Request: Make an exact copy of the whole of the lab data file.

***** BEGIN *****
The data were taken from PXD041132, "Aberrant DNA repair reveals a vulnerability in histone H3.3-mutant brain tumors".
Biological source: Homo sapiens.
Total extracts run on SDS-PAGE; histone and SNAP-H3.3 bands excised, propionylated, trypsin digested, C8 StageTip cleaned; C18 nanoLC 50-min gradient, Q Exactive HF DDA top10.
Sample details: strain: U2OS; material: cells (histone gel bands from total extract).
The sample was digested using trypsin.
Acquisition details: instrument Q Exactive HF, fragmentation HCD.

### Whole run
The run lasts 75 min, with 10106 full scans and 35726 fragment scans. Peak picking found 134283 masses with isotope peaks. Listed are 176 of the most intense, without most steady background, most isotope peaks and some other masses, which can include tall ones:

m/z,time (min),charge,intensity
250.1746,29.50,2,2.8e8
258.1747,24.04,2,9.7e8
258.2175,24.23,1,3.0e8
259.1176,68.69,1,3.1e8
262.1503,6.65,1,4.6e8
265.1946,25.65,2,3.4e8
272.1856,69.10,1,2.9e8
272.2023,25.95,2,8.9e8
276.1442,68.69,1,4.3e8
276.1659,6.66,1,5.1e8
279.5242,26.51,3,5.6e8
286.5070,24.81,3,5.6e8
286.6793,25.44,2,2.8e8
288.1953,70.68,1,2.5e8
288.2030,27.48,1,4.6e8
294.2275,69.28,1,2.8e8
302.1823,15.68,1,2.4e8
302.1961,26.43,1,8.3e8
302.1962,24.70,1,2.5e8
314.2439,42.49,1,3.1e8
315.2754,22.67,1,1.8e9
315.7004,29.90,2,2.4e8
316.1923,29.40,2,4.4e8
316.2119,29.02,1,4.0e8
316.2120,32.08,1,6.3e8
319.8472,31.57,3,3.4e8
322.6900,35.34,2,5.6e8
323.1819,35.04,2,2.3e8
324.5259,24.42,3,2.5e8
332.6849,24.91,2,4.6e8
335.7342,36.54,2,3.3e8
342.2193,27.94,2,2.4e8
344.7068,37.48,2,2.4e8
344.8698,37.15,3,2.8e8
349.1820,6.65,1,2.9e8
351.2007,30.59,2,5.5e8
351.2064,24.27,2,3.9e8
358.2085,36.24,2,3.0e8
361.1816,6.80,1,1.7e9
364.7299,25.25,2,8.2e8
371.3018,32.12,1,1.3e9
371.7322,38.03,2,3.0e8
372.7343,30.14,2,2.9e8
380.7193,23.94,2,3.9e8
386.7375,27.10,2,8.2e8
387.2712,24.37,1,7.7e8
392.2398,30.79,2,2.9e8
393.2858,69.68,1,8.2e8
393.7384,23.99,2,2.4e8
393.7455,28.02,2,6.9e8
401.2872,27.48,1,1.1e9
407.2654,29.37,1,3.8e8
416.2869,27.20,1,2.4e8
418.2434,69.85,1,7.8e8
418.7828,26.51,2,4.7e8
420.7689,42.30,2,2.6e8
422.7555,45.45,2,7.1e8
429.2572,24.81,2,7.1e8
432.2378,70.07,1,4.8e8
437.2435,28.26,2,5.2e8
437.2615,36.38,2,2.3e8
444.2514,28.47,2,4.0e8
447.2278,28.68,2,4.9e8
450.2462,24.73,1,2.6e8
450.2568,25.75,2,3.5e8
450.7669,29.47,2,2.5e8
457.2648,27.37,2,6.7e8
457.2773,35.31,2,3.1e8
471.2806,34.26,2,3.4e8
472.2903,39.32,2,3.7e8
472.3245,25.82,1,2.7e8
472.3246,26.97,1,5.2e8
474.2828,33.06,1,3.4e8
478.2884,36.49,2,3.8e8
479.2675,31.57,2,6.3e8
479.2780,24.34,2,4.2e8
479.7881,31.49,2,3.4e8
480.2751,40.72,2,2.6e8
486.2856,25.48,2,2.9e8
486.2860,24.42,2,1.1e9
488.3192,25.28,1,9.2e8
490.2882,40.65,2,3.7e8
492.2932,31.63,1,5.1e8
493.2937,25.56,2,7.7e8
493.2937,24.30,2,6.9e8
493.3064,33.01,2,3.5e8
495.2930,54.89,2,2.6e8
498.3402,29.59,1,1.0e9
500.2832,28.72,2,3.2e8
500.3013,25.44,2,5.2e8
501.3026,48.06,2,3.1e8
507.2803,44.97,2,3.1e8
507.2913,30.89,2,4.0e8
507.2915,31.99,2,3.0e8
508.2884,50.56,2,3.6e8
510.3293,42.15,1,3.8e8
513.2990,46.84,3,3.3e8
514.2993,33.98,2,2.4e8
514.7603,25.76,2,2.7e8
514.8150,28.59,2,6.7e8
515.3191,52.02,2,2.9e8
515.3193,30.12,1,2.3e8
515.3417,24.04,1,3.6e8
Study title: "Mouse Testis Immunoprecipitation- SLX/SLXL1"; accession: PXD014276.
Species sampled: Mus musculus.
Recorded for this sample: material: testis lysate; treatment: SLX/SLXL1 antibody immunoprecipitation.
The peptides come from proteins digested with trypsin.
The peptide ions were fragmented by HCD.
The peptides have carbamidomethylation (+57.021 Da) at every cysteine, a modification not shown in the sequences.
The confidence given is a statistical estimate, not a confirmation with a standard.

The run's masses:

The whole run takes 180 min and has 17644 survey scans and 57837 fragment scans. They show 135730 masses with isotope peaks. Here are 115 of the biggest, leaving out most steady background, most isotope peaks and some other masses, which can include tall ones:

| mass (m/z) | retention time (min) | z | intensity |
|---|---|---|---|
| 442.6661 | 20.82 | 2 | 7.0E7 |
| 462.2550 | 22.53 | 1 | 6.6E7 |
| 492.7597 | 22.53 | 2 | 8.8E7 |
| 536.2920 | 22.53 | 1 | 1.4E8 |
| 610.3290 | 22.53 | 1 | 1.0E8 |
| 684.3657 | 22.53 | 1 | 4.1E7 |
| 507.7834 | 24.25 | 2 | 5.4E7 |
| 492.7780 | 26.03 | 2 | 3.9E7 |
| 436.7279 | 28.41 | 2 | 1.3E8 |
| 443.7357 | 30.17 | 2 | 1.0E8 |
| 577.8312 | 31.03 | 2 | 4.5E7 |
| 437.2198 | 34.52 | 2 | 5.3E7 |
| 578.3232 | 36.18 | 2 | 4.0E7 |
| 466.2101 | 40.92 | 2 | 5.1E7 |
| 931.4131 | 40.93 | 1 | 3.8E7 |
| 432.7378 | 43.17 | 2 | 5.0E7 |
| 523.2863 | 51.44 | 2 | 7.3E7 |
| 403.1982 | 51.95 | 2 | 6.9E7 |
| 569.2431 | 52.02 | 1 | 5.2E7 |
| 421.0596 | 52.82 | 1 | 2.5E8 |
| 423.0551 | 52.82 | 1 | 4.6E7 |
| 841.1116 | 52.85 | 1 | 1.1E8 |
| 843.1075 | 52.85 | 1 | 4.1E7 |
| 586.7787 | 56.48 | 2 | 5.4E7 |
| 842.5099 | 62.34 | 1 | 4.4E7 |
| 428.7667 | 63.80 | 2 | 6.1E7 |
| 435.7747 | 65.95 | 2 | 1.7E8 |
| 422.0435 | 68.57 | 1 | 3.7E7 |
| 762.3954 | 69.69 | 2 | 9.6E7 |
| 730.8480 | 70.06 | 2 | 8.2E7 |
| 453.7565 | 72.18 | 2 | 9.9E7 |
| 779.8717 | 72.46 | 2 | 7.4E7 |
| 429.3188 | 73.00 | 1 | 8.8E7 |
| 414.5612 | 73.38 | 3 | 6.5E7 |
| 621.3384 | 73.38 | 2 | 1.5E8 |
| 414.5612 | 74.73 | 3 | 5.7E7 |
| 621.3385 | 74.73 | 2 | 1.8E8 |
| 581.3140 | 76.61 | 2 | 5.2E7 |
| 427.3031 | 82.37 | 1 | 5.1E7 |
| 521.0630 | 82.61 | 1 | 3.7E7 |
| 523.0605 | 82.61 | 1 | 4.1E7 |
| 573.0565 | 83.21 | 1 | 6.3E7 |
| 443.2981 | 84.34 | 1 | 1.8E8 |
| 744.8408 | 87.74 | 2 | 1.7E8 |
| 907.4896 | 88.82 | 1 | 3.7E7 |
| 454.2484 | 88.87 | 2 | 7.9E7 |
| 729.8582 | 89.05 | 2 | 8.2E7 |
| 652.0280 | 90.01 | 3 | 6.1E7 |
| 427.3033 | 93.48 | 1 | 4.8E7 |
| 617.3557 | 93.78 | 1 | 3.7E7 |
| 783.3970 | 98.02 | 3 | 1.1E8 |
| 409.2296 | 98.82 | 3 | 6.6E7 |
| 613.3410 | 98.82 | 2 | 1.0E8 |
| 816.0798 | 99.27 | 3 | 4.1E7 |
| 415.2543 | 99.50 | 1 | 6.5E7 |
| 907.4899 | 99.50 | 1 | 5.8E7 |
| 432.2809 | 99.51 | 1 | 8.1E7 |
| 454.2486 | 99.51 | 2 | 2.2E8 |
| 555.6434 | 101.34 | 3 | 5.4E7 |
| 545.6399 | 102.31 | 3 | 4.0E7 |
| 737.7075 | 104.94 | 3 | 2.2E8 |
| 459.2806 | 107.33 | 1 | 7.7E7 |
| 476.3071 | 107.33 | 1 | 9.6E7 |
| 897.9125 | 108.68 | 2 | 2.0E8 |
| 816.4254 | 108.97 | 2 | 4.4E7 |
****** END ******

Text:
The data were taken from PXD041132, "Aberrant DNA repair reveals a vulnerability in histone H3.3-mutant brain tumors".
Biological source: Homo sapiens.
Total extracts run on SDS-PAGE; histone and SNAP-H3.3 bands excised, propionylated, trypsin digested, C8 StageTip cleaned; C18 nanoLC 50-min gradient, Q Exactive HF DDA top10.
Sample details: strain: U2OS; material: cells (histone gel bands from total extract).
The sample was digested using trypsin.
Acquisition details: instrument Q Exactive HF, fragmentation HCD.

### Whole run
The run lasts 75 min, with 10106 full scans and 35726 fragment scans. Peak picking found 134283 masses with isotope peaks. Listed are 176 of the most intense, without most steady background, most isotope peaks and some other masses, which can include tall ones:

m/z,time (min),charge,intensity
250.1746,29.50,2,2.8e8
258.1747,24.04,2,9.7e8
258.2175,24.23,1,3.0e8
259.1176,68.69,1,3.1e8
262.1503,6.65,1,4.6e8
265.1946,25.65,2,3.4e8
272.1856,69.10,1,2.9e8
272.2023,25.95,2,8.9e8
276.1442,68.69,1,4.3e8
276.1659,6.66,1,5.1e8
279.5242,26.51,3,5.6e8
286.5070,24.81,3,5.6e8
286.6793,25.44,2,2.8e8
288.1953,70.68,1,2.5e8
288.2030,27.48,1,4.6e8
294.2275,69.28,1,2.8e8
302.1823,15.68,1,2.4e8
302.1961,26.43,1,8.3e8
302.1962,24.70,1,2.5e8
314.2439,42.49,1,3.1e8
315.2754,22.67,1,1.8e9
315.7004,29.90,2,2.4e8
316.1923,29.40,2,4.4e8
316.2119,29.02,1,4.0e8
316.2120,32.08,1,6.3e8
319.8472,31.57,3,3.4e8
322.6900,35.34,2,5.6e8
323.1819,35.04,2,2.3e8
324.5259,24.42,3,2.5e8
332.6849,24.91,2,4.6e8
335.7342,36.54,2,3.3e8
342.2193,27.94,2,2.4e8
344.7068,37.48,2,2.4e8
344.8698,37.15,3,2.8e8
349.1820,6.65,1,2.9e8
351.2007,30.59,2,5.5e8
351.2064,24.27,2,3.9e8
358.2085,36.24,2,3.0e8
361.1816,6.80,1,1.7e9
364.7299,25.25,2,8.2e8
371.3018,32.12,1,1.3e9
371.7322,38.03,2,3.0e8
372.7343,30.14,2,2.9e8
380.7193,23.94,2,3.9e8
386.7375,27.10,2,8.2e8
387.2712,24.37,1,7.7e8
392.2398,30.79,2,2.9e8
393.2858,69.68,1,8.2e8
393.7384,23.99,2,2.4e8
393.7455,28.02,2,6.9e8
401.2872,27.48,1,1.1e9
407.2654,29.37,1,3.8e8
416.2869,27.20,1,2.4e8
418.2434,69.85,1,7.8e8
418.7828,26.51,2,4.7e8
420.7689,42.30,2,2.6e8
422.7555,45.45,2,7.1e8
429.2572,24.81,2,7.1e8
432.2378,70.07,1,4.8e8
437.2435,28.26,2,5.2e8
437.2615,36.38,2,2.3e8
444.2514,28.47,2,4.0e8
447.2278,28.68,2,4.9e8
450.2462,24.73,1,2.6e8
450.2568,25.75,2,3.5e8
450.7669,29.47,2,2.5e8
457.2648,27.37,2,6.7e8
457.2773,35.31,2,3.1e8
471.2806,34.26,2,3.4e8
472.2903,39.32,2,3.7e8
472.3245,25.82,1,2.7e8
472.3246,26.97,1,5.2e8
474.2828,33.06,1,3.4e8
478.2884,36.49,2,3.8e8
479.2675,31.57,2,6.3e8
479.2780,24.34,2,4.2e8
479.7881,31.49,2,3.4e8
480.2751,40.72,2,2.6e8
486.2856,25.48,2,2.9e8
486.2860,24.42,2,1.1e9
488.3192,25.28,1,9.2e8
490.2882,40.65,2,3.7e8
492.2932,31.63,1,5.1e8
493.2937,25.56,2,7.7e8
493.2937,24.30,2,6.9e8
493.3064,33.01,2,3.5e8
495.2930,54.89,2,2.6e8
498.3402,29.59,1,1.0e9
500.2832,28.72,2,3.2e8
500.3013,25.44,2,5.2e8
501.3026,48.06,2,3.1e8
507.2803,44.97,2,3.1e8
507.2913,30.89,2,4.0e8
507.2915,31.99,2,3.0e8
508.2884,50.56,2,3.6e8
510.3293,42.15,1,3.8e8
513.2990,46.84,3,3.3e8
514.2993,33.98,2,2.4e8
514.7603,25.76,2,2.7e8
514.8150,28.59,2,6.7e8
515.3191,52.02,2,2.9e8
515.3193,30.12,1,2.3e8
515.3417,24.04,1,3.6e8
Study title: "Mouse Testis Immunoprecipitation- SLX/SLXL1"; accession: PXD014276.
Species sampled: Mus musculus.
Recorded for this sample: material: testis lysate; treatment: SLX/SLXL1 antibody immunoprecipitation.
The peptides come from proteins digested with trypsin.
The peptide ions were fragmented by HCD.
The peptides have carbamidomethylation (+57.021 Da) at every cysteine, a modification not shown in the sequences.
The confidence given is a statistical estimate, not a confirmation with a standard.

The run's masses:

The whole run takes 180 min and has 17644 survey scans and 57837 fragment scans. They show 135730 masses with isotope peaks. Here are 115 of the biggest, leaving out most steady background, most isotope peaks and some other masses, which can include tall ones:

| mass (m/z) | retention time (min) | z | intensity |
|---|---|---|---|
| 442.6661 | 20.82 | 2 | 7.0E7 |
| 462.2550 | 22.53 | 1 | 6.6E7 |
| 492.7597 | 22.53 | 2 | 8.8E7 |
| 536.2920 | 22.53 | 1 | 1.4E8 |
| 610.3290 | 22.53 | 1 | 1.0E8 |
| 684.3657 | 22.53 | 1 | 4.1E7 |
| 507.7834 | 24.25 | 2 | 5.4E7 |
| 492.7780 | 26.03 | 2 | 3.9E7 |
| 436.7279 | 28.41 | 2 | 1.3E8 |
| 443.7357 | 30.17 | 2 | 1.0E8 |
| 577.8312 | 31.03 | 2 | 4.5E7 |
| 437.2198 | 34.52 | 2 | 5.3E7 |
| 578.3232 | 36.18 | 2 | 4.0E7 |
| 466.2101 | 40.92 | 2 | 5.1E7 |
| 931.4131 | 40.93 | 1 | 3.8E7 |
| 432.7378 | 43.17 | 2 | 5.0E7 |
| 523.2863 | 51.44 | 2 | 7.3E7 |
| 403.1982 | 51.95 | 2 | 6.9E7 |
| 569.2431 | 52.02 | 1 | 5.2E7 |
| 421.0596 | 52.82 | 1 | 2.5E8 |
| 423.0551 | 52.82 | 1 | 4.6E7 |
| 841.1116 | 52.85 | 1 | 1.1E8 |
| 843.1075 | 52.85 | 1 | 4.1E7 |
| 586.7787 | 56.48 | 2 | 5.4E7 |
| 842.5099 | 62.34 | 1 | 4.4E7 |
| 428.7667 | 63.80 | 2 | 6.1E7 |
| 435.7747 | 65.95 | 2 | 1.7E8 |
| 422.0435 | 68.57 | 1 | 3.7E7 |
| 762.3954 | 69.69 | 2 | 9.6E7 |
| 730.8480 | 70.06 | 2 | 8.2E7 |
| 453.7565 | 72.18 | 2 | 9.9E7 |
| 779.8717 | 72.46 | 2 | 7.4E7 |
| 429.3188 | 73.00 | 1 | 8.8E7 |
| 414.5612 | 73.38 | 3 | 6.5E7 |
| 621.3384 | 73.38 | 2 | 1.5E8 |
| 414.5612 | 74.73 | 3 | 5.7E7 |
| 621.3385 | 74.73 | 2 | 1.8E8 |
| 581.3140 | 76.61 | 2 | 5.2E7 |
| 427.3031 | 82.37 | 1 | 5.1E7 |
| 521.0630 | 82.61 | 1 | 3.7E7 |
| 523.0605 | 82.61 | 1 | 4.1E7 |
| 573.0565 | 83.21 | 1 | 6.3E7 |
| 443.2981 | 84.34 | 1 | 1.8E8 |
| 744.8408 | 87.74 | 2 | 1.7E8 |
| 907.4896 | 88.82 | 1 | 3.7E7 |
| 454.2484 | 88.87 | 2 | 7.9E7 |
| 729.8582 | 89.05 | 2 | 8.2E7 |
| 652.0280 | 90.01 | 3 | 6.1E7 |
| 427.3033 | 93.48 | 1 | 4.8E7 |
| 617.3557 | 93.78 | 1 | 3.7E7 |
| 783.3970 | 98.02 | 3 | 1.1E8 |
| 409.2296 | 98.82 | 3 | 6.6E7 |
| 613.3410 | 98.82 | 2 | 1.0E8 |
| 816.0798 | 99.27 | 3 | 4.1E7 |
| 415.2543 | 99.50 | 1 | 6.5E7 |
| 907.4899 | 99.50 | 1 | 5.8E7 |
| 432.2809 | 99.51 | 1 | 8.1E7 |
| 454.2486 | 99.51 | 2 | 2.2E8 |
| 555.6434 | 101.34 | 3 | 5.4E7 |
| 545.6399 | 102.31 | 3 | 4.0E7 |
| 737.7075 | 104.94 | 3 | 2.2E8 |
| 459.2806 | 107.33 | 1 | 7.7E7 |
| 476.3071 | 107.33 | 1 | 9.6E7 |
| 897.9125 | 108.68 | 2 | 2.0E8 |
| 816.4254 | 108.97 | 2 | 4.4E7 |